DOJ Official Must Testify on Conduct in Tobacco Lawsuit, Judge Rules
Associate Attorney General Robert McCallum will be required to testify in a lawsuit that questions the conduct of the Department of Justice in a federal case against the tobacco industry, a federal judge ruled on Thursday, the AP/Washington Post reports.
Citizens for Responsibility and Ethics in Washington filed the suit in October 2005 after DOJ disregarded testimony from one of its own witnesses and reduced the amount the Bush administration sought from the industry from $130 billion to $10 billion. The CREW suit requests records of all contacts between DOJ officials and the White House pertaining to the tobacco trial and records of all contacts between McCallum and his former Atlanta law firm, which has represented the tobacco industry. CREW alleges DOJ has not provided any documents after Freedom of Information Act requests.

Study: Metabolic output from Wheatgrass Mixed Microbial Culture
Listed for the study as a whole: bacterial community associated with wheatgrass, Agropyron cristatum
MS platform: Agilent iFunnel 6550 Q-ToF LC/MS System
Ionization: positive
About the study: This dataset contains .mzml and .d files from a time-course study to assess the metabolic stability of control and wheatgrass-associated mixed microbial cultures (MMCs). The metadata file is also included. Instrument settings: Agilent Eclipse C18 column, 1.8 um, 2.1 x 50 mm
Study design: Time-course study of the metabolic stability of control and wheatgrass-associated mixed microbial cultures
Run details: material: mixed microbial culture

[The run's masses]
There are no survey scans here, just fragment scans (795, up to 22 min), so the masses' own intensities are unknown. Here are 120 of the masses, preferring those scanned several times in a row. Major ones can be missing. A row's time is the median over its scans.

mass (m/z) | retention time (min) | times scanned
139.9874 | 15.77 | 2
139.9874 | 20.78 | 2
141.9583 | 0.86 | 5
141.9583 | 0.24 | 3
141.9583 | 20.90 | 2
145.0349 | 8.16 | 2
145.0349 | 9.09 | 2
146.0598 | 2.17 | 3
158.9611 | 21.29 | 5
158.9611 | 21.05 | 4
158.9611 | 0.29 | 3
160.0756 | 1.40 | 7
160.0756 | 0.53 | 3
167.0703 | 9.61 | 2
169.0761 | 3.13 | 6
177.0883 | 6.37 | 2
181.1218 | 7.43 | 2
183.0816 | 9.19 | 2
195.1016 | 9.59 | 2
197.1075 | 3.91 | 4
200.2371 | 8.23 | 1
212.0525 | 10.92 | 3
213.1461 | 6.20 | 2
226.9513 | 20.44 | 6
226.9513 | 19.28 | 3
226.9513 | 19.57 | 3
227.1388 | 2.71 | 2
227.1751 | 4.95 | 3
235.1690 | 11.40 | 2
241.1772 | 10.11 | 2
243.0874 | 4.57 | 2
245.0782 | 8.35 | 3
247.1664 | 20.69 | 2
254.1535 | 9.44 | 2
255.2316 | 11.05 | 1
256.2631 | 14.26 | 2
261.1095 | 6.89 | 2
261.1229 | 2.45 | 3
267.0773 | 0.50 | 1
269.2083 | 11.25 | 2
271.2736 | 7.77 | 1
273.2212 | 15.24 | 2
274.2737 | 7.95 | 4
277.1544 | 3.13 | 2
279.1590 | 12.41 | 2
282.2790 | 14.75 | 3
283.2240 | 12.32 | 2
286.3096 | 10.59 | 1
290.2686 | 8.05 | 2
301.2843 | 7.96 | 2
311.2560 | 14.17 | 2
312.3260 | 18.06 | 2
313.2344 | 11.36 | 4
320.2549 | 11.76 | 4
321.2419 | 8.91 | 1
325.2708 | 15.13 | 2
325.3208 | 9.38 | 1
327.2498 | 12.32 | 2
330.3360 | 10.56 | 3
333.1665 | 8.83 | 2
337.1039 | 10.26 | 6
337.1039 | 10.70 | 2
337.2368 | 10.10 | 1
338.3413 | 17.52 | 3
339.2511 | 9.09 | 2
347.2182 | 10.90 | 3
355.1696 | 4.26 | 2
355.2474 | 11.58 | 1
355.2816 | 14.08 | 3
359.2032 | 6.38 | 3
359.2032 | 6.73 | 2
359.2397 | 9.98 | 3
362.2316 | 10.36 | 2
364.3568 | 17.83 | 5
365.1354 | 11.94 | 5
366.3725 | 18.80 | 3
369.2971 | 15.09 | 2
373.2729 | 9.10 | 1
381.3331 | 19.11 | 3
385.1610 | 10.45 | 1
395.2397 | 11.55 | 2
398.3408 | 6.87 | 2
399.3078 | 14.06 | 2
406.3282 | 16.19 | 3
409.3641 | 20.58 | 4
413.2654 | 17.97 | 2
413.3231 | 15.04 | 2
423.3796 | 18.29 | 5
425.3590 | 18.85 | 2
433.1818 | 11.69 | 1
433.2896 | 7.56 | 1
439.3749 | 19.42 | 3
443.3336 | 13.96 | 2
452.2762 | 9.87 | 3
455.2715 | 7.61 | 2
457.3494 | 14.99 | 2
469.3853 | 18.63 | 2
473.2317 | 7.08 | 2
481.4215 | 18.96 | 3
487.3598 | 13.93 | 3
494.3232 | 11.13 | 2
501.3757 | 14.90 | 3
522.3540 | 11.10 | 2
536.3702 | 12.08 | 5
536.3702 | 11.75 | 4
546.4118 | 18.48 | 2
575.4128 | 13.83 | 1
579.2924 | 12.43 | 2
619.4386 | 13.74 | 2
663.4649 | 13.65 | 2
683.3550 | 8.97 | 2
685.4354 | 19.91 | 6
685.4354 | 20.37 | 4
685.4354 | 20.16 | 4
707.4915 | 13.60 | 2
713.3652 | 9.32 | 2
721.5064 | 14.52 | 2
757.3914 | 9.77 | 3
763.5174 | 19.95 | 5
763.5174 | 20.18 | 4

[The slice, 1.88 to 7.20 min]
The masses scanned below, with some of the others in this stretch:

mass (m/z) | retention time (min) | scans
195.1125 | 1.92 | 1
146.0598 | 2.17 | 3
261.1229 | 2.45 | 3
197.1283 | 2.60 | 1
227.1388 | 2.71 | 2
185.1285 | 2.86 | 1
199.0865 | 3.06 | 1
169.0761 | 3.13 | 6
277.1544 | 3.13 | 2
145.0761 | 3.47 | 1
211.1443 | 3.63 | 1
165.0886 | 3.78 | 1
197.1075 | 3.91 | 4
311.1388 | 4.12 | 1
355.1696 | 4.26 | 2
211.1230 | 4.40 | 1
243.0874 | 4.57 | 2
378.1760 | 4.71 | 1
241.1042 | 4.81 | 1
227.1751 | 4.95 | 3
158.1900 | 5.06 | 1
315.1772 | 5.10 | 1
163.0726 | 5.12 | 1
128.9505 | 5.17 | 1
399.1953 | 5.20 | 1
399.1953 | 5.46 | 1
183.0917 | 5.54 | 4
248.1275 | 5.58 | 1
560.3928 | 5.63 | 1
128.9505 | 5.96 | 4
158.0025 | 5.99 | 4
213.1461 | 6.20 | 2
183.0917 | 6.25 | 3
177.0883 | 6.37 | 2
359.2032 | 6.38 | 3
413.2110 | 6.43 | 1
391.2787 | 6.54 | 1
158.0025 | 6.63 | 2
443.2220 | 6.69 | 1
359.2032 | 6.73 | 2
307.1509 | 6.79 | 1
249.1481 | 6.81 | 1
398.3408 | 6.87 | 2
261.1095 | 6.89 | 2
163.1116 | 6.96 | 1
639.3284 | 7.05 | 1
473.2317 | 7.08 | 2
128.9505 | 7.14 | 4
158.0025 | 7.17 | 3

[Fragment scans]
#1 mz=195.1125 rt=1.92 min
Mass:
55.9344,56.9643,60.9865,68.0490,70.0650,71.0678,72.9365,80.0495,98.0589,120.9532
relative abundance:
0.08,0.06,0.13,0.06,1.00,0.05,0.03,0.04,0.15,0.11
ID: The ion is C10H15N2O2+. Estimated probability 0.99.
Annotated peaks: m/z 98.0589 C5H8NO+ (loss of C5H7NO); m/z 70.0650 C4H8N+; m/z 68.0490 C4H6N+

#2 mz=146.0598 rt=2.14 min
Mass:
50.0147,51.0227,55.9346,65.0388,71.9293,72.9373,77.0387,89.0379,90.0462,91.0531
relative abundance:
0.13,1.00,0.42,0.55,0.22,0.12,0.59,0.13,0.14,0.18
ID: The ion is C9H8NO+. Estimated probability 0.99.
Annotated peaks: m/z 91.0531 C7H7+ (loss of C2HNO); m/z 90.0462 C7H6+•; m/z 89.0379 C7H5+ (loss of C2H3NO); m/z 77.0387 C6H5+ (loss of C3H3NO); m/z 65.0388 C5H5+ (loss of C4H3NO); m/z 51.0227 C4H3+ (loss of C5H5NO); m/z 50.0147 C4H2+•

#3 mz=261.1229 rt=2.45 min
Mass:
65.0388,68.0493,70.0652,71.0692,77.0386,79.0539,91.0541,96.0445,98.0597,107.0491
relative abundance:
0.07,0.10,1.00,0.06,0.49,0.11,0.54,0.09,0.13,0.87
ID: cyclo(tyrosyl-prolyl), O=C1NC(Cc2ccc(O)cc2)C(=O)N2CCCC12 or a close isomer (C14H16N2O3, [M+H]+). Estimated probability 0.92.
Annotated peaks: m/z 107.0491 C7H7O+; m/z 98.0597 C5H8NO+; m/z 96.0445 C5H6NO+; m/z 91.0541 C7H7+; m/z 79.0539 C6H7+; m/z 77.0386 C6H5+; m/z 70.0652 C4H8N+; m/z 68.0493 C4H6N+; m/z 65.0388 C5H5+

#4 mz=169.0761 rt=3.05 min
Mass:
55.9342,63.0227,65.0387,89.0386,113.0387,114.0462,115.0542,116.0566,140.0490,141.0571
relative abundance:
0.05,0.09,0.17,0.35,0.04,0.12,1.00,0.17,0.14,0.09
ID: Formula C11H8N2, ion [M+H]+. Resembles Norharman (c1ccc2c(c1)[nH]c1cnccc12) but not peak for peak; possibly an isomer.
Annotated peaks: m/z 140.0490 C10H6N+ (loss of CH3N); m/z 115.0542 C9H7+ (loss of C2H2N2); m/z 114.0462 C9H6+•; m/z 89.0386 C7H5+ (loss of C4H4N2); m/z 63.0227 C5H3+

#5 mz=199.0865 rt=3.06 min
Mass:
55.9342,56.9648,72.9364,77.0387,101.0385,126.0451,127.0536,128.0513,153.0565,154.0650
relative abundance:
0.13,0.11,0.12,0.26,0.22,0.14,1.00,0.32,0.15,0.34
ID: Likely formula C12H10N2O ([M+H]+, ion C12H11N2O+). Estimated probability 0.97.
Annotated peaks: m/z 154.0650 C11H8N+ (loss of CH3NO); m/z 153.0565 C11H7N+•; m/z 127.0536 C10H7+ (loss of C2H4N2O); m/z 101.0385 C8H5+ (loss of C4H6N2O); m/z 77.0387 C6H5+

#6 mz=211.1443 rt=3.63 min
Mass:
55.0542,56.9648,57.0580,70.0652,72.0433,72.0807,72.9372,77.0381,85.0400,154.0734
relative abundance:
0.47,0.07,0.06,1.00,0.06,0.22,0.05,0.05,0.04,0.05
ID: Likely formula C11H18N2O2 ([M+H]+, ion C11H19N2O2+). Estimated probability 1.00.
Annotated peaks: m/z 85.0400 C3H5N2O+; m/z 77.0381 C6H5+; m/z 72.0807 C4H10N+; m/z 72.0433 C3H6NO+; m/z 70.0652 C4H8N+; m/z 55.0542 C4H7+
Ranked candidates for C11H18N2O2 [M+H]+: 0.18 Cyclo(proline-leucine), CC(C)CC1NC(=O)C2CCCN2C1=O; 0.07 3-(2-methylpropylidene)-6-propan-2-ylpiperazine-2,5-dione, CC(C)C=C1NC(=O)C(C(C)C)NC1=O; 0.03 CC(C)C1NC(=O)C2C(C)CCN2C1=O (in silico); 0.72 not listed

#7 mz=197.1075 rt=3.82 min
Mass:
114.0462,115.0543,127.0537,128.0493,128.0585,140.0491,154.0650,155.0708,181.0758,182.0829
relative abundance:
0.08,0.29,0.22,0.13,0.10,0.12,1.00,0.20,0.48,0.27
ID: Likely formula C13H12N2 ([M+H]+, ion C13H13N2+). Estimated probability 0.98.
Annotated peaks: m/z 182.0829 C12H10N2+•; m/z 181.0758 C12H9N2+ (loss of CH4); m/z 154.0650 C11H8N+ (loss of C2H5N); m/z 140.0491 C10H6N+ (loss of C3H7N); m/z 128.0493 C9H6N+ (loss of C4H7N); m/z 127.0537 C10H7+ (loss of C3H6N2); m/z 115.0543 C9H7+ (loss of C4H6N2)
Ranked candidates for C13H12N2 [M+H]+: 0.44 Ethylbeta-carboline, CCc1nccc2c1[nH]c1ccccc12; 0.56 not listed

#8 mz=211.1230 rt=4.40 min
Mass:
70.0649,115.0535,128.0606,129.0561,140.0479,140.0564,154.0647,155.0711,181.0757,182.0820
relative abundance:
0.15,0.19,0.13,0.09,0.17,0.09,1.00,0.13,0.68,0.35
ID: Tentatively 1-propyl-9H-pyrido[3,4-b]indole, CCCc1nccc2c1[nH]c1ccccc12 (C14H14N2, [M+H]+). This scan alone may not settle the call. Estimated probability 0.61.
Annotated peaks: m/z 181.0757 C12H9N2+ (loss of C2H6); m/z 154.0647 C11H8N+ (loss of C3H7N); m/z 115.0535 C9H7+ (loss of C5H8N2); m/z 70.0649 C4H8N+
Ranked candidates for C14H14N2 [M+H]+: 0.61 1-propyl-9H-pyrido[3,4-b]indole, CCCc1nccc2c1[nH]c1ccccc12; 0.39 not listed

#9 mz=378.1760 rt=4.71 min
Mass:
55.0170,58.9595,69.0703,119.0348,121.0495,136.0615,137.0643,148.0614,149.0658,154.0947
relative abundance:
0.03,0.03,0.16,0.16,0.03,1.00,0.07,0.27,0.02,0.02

U.S. District Judge Emmet Sullivan ruled that CREW is allowed to investigate the department's handling of the document requests by questioning McCallum. Sullivan said statistical information that DOJ provides annually to Congress contradicts the government's argument that there is nothing atypical about the amount of time it has taken to respond to CREW's lawsuit (AP/Washington Post, 6/2).